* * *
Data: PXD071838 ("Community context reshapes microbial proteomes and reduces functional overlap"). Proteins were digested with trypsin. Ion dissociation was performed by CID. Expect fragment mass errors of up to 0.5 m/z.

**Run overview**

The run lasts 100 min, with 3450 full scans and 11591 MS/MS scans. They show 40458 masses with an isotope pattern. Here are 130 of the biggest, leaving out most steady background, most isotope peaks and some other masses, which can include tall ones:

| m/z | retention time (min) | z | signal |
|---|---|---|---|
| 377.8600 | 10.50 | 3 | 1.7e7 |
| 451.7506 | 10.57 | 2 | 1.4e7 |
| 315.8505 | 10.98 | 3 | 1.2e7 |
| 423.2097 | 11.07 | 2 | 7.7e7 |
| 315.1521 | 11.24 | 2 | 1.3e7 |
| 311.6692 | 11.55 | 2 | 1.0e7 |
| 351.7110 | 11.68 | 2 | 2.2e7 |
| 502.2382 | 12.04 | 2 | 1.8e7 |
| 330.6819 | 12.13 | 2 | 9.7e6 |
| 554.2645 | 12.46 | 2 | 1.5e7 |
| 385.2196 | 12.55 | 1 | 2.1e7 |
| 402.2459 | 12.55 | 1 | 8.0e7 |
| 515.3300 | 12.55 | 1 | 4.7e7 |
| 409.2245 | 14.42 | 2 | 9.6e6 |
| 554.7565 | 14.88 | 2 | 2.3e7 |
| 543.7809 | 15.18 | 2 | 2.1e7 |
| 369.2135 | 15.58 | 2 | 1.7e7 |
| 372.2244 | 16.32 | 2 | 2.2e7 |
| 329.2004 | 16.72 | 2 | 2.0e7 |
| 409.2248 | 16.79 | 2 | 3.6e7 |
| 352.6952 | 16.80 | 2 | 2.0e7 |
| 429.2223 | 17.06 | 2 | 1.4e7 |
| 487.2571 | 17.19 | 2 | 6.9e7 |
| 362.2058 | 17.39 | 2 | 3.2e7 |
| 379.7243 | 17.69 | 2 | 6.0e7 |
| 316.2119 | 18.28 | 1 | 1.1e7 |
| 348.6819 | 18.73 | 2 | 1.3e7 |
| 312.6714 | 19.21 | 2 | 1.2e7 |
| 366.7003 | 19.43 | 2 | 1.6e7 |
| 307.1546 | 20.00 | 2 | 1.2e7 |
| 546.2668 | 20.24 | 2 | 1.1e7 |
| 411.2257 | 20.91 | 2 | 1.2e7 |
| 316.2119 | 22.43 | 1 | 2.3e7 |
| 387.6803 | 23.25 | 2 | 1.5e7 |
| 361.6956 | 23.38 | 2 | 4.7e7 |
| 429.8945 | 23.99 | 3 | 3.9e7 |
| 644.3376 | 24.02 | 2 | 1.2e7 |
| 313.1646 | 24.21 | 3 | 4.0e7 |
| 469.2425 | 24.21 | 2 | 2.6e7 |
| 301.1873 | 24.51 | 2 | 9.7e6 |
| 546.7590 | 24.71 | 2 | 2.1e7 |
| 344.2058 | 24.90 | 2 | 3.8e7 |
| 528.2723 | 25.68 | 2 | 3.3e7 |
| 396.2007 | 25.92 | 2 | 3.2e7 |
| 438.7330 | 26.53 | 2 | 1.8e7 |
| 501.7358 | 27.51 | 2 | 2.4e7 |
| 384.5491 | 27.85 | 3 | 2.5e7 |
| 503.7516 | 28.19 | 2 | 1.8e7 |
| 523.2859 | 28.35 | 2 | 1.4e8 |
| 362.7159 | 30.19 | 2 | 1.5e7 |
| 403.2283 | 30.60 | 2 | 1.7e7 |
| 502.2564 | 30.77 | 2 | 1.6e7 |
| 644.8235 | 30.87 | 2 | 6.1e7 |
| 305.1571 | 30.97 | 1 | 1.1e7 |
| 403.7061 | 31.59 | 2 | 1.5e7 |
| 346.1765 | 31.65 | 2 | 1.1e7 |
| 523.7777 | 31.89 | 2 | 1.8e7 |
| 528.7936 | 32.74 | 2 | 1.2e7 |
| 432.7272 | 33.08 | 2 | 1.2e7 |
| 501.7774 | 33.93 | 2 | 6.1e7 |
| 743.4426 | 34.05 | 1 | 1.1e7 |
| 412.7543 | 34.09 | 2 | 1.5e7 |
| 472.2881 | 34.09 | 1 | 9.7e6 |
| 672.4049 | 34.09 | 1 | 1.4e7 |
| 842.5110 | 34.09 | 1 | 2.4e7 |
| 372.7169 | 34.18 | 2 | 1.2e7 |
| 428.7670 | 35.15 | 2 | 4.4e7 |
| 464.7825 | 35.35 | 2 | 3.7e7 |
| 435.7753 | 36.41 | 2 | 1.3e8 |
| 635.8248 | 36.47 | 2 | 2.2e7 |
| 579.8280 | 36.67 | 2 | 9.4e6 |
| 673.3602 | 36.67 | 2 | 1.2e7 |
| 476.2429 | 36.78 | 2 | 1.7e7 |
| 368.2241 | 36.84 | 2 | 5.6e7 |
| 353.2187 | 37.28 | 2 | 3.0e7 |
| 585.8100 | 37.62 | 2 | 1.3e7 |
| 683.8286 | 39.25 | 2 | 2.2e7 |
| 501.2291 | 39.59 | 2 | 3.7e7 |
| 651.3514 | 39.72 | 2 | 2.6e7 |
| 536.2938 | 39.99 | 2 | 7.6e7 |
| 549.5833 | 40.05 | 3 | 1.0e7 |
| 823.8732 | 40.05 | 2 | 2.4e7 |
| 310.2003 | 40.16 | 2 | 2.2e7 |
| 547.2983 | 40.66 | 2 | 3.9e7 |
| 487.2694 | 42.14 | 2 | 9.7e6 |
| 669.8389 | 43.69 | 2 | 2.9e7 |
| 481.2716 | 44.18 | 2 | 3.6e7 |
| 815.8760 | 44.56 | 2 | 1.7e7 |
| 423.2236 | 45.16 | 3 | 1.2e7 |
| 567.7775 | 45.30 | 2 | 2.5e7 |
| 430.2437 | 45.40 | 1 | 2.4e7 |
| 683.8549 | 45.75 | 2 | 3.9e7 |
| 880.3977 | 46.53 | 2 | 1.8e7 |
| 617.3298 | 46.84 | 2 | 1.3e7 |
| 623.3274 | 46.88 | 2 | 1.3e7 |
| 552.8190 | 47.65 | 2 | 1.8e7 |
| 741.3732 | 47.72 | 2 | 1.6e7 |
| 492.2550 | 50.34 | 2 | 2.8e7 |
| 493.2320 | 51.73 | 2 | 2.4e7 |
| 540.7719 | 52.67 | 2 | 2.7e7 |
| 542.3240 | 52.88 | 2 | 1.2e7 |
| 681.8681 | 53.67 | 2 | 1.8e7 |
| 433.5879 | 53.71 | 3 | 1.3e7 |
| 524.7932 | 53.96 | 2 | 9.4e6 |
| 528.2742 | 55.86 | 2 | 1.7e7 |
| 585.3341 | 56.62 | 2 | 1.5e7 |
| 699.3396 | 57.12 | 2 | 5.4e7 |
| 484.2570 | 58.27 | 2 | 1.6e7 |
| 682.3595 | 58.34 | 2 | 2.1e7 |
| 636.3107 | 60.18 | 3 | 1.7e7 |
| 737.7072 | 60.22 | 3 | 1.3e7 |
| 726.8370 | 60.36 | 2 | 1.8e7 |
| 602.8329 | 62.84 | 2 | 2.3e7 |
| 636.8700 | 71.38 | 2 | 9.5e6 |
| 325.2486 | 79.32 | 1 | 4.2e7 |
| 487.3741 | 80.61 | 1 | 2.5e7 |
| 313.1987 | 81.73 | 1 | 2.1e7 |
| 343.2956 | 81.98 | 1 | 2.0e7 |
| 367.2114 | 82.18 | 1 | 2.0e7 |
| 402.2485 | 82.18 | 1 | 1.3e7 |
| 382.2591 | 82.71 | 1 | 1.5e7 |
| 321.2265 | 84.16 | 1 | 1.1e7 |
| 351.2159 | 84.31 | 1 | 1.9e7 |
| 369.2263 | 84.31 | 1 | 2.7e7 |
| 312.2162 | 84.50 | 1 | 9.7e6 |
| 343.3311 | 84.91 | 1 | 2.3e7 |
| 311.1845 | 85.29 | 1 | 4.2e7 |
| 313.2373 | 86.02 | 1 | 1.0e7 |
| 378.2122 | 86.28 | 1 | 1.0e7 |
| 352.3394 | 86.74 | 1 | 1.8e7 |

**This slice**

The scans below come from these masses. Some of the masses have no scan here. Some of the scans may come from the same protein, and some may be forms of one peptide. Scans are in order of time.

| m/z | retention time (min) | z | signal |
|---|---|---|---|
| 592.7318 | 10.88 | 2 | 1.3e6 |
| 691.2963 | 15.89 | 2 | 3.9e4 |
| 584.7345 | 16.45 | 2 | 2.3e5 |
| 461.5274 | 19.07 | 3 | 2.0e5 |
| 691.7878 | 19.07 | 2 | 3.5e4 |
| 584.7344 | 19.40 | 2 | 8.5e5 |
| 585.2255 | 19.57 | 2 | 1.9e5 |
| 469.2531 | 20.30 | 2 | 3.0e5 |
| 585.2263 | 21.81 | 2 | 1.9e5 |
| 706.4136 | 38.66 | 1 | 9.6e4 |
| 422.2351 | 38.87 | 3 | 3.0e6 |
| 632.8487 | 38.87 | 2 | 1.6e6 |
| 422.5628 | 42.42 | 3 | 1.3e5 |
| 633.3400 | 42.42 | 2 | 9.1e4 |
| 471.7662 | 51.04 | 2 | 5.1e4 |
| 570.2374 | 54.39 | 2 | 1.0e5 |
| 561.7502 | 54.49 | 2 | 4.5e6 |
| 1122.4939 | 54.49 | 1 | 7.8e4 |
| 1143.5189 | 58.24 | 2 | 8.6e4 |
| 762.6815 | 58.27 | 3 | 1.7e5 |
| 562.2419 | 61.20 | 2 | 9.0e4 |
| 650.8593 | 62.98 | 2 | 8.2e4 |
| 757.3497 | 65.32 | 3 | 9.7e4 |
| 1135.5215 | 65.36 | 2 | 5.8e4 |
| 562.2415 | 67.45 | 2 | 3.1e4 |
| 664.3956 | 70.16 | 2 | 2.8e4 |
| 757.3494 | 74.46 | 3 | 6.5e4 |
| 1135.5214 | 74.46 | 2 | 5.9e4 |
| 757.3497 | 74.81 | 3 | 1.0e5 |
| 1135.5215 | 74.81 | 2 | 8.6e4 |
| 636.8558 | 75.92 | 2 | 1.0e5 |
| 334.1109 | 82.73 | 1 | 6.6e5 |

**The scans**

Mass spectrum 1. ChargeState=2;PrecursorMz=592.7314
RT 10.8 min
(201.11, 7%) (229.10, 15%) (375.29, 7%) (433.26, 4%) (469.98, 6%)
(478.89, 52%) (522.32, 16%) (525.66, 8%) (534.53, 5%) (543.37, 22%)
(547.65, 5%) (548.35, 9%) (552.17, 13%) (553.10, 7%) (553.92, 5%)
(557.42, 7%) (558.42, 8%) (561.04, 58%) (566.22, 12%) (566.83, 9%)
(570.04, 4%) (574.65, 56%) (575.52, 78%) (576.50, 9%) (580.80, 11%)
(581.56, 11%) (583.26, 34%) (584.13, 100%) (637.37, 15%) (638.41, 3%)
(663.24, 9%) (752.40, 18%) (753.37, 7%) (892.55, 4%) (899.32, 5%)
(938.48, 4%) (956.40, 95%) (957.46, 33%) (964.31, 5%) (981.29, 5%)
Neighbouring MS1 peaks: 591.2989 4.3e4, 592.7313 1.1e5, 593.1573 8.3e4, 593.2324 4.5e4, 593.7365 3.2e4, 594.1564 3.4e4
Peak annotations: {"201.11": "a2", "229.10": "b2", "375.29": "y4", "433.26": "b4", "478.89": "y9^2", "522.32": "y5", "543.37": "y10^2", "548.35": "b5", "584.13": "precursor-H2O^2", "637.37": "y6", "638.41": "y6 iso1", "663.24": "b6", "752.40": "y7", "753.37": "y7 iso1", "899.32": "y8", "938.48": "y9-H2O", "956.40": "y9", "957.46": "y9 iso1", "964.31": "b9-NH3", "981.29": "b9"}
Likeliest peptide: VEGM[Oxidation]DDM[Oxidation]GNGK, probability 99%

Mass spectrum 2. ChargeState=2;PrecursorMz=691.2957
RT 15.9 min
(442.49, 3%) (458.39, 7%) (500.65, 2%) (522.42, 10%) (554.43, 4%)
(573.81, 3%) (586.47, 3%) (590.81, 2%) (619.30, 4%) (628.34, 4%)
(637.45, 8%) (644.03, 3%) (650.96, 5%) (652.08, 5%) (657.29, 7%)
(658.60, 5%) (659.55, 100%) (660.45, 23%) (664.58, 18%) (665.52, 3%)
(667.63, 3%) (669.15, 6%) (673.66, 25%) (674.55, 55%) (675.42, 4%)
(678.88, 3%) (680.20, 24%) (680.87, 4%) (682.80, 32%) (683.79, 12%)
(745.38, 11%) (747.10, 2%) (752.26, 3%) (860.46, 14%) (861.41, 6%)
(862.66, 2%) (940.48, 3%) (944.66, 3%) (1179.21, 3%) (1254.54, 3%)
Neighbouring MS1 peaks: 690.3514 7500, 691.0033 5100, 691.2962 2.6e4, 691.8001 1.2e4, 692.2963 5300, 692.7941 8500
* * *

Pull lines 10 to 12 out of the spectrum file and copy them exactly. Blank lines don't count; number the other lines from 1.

| 315.1521 | 11.24 | 2 | 1.3e7 |
| 311.6692 | 11.55 | 2 | 1.0e7 |
| 351.7110 | 11.68 | 2 | 2.2e7 |